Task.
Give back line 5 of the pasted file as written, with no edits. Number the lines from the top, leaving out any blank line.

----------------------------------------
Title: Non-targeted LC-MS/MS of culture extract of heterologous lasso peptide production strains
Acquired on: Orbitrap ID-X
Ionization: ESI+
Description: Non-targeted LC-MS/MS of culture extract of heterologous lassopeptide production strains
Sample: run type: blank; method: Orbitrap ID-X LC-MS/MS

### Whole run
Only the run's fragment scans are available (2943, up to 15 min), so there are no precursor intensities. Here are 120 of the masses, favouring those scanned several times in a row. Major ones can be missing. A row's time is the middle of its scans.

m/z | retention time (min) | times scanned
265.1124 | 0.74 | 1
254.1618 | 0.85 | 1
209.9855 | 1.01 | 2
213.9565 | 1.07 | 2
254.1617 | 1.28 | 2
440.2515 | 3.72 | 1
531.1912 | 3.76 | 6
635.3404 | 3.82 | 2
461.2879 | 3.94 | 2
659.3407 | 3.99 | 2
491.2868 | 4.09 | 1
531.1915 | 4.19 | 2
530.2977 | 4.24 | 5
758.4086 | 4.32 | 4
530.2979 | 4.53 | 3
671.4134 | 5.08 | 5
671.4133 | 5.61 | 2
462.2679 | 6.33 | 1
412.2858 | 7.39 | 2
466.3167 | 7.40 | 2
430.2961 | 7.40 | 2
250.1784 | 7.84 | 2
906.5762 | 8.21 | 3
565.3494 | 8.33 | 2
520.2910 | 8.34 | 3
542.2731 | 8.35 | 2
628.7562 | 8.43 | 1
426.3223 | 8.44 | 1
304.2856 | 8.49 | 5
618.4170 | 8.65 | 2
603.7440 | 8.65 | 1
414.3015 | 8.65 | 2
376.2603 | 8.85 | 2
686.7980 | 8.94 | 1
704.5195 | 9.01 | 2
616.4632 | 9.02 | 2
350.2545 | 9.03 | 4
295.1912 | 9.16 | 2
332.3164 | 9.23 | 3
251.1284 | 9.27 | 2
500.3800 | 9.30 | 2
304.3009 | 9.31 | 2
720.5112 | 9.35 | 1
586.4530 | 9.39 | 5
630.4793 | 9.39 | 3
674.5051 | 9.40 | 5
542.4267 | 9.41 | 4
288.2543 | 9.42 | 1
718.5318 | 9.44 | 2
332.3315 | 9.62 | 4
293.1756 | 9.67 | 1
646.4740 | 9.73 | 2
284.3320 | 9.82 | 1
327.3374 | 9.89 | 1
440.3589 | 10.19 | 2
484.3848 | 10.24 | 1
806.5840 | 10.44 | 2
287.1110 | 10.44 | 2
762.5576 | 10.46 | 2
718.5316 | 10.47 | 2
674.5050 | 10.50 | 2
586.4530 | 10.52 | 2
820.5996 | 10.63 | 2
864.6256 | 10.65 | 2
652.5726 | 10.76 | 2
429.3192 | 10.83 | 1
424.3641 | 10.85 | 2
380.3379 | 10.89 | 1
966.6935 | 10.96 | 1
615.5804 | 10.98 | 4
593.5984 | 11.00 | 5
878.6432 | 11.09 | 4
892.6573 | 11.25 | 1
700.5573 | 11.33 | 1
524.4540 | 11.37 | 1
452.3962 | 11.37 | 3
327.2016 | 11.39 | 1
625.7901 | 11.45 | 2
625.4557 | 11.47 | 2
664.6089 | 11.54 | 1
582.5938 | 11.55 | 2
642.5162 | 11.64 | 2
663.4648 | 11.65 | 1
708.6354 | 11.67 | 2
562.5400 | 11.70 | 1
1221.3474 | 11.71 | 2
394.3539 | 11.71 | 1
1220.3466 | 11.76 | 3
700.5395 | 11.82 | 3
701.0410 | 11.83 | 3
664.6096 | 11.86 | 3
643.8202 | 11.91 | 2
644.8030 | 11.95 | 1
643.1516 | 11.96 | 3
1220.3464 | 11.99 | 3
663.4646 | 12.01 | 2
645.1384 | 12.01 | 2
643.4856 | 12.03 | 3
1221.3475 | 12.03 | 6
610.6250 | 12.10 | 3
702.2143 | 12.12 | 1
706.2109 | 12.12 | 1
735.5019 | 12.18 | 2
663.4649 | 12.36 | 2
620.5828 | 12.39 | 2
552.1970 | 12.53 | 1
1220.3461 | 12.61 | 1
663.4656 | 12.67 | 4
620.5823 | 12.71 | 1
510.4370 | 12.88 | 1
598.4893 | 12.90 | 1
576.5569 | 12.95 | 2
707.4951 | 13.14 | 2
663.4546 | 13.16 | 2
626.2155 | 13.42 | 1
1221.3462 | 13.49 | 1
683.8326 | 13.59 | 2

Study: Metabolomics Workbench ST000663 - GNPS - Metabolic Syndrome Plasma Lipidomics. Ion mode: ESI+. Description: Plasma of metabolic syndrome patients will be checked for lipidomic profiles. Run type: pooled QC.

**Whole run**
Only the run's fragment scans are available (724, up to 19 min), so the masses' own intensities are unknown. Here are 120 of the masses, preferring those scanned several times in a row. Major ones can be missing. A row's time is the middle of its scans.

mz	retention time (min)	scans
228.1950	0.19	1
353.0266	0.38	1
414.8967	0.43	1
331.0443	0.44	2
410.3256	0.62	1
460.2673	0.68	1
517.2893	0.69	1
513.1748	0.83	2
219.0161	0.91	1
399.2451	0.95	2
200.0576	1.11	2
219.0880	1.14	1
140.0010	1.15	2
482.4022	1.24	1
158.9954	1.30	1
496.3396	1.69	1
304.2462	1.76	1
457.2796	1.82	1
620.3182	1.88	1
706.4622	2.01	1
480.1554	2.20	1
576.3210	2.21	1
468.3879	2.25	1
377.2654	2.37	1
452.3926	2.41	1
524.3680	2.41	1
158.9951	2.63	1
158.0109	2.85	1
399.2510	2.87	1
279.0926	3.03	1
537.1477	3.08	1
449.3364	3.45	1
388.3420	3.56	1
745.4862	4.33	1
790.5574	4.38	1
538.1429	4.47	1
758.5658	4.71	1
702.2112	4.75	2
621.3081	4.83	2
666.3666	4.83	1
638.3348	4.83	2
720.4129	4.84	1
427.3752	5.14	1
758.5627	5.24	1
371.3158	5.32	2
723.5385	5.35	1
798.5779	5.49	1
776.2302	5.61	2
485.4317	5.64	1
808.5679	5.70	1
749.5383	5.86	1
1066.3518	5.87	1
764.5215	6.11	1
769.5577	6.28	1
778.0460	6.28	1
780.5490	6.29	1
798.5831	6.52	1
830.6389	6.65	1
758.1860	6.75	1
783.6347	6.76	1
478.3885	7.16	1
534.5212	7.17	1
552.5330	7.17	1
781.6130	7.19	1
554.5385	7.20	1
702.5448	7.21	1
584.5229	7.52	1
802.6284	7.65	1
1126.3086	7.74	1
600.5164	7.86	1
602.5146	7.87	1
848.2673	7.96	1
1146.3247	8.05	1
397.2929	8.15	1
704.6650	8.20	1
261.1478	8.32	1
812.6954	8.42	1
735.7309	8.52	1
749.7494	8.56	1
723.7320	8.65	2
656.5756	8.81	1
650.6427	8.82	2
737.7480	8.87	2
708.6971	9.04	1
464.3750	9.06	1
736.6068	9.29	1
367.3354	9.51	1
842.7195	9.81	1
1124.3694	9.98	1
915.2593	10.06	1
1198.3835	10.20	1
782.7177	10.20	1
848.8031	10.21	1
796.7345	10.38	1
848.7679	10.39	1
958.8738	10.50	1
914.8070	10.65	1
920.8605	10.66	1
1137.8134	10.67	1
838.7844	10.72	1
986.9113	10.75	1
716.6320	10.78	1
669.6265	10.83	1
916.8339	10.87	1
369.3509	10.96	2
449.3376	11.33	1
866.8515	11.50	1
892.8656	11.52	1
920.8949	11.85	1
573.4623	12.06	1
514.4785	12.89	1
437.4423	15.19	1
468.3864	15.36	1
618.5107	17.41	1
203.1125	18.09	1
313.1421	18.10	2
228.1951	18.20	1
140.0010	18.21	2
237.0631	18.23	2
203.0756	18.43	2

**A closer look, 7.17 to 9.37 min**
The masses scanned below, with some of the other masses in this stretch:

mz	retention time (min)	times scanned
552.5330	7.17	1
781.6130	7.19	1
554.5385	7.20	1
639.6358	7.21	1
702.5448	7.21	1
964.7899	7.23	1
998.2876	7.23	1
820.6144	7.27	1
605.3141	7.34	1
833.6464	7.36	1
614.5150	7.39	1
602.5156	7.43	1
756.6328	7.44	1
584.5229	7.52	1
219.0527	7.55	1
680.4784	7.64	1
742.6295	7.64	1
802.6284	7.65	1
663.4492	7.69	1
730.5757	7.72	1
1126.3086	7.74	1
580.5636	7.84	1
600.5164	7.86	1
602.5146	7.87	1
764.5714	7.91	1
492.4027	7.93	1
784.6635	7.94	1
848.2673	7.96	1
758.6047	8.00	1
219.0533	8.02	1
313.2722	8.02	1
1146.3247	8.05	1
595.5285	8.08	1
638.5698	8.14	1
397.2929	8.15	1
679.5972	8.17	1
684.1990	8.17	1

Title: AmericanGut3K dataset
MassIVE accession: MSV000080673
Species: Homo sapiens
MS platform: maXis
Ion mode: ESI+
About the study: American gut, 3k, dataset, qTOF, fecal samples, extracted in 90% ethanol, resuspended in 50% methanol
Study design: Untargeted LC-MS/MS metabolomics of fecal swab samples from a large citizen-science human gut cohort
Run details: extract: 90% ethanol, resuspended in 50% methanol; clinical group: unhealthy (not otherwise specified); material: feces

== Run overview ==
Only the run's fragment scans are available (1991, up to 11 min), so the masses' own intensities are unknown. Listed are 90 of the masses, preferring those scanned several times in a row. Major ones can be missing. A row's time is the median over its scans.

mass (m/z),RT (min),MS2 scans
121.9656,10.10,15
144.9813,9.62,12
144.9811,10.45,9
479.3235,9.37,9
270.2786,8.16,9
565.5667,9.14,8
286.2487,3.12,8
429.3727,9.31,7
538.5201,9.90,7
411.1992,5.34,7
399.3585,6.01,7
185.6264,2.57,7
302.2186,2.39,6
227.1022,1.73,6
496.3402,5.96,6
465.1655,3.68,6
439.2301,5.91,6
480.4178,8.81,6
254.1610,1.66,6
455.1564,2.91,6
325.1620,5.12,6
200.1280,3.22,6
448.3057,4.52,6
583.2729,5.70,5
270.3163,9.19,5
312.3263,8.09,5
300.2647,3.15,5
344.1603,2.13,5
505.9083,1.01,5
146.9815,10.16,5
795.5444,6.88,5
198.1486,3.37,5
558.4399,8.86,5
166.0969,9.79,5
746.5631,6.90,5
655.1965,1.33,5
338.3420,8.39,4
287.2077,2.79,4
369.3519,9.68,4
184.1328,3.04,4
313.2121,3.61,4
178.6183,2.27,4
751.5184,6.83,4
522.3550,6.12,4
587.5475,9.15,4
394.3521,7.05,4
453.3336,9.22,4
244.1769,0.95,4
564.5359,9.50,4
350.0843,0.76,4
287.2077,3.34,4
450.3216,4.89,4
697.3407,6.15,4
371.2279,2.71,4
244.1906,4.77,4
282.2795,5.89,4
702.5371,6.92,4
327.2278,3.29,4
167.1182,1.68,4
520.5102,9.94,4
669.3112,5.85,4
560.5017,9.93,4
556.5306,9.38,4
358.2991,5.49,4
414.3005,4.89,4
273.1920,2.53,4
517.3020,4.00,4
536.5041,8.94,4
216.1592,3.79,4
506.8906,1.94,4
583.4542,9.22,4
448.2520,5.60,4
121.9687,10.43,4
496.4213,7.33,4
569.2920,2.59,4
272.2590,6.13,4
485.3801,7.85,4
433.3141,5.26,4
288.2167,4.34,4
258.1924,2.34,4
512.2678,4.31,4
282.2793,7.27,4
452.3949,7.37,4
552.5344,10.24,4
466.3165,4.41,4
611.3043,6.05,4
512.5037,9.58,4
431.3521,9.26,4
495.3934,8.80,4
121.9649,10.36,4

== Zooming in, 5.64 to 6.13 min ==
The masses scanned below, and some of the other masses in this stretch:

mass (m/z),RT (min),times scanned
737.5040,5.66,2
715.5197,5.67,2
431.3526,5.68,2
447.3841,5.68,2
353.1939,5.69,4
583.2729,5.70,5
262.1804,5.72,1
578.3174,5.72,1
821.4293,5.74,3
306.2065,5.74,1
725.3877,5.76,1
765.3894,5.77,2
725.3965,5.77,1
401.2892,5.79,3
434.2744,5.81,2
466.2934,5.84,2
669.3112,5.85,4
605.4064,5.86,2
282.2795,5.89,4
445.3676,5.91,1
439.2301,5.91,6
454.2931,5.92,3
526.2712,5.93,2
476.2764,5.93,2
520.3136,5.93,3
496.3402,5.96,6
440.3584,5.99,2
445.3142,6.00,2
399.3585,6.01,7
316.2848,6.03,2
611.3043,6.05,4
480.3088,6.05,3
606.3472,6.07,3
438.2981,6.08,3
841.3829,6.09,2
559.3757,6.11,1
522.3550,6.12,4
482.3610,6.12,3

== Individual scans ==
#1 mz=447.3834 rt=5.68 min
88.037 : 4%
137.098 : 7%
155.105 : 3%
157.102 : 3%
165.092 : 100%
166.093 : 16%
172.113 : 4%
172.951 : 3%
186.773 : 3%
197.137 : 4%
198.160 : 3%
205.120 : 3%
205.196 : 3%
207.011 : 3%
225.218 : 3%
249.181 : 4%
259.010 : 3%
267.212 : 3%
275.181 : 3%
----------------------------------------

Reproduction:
Sample: run type: blank; method: Orbitrap ID-X LC-MS/MS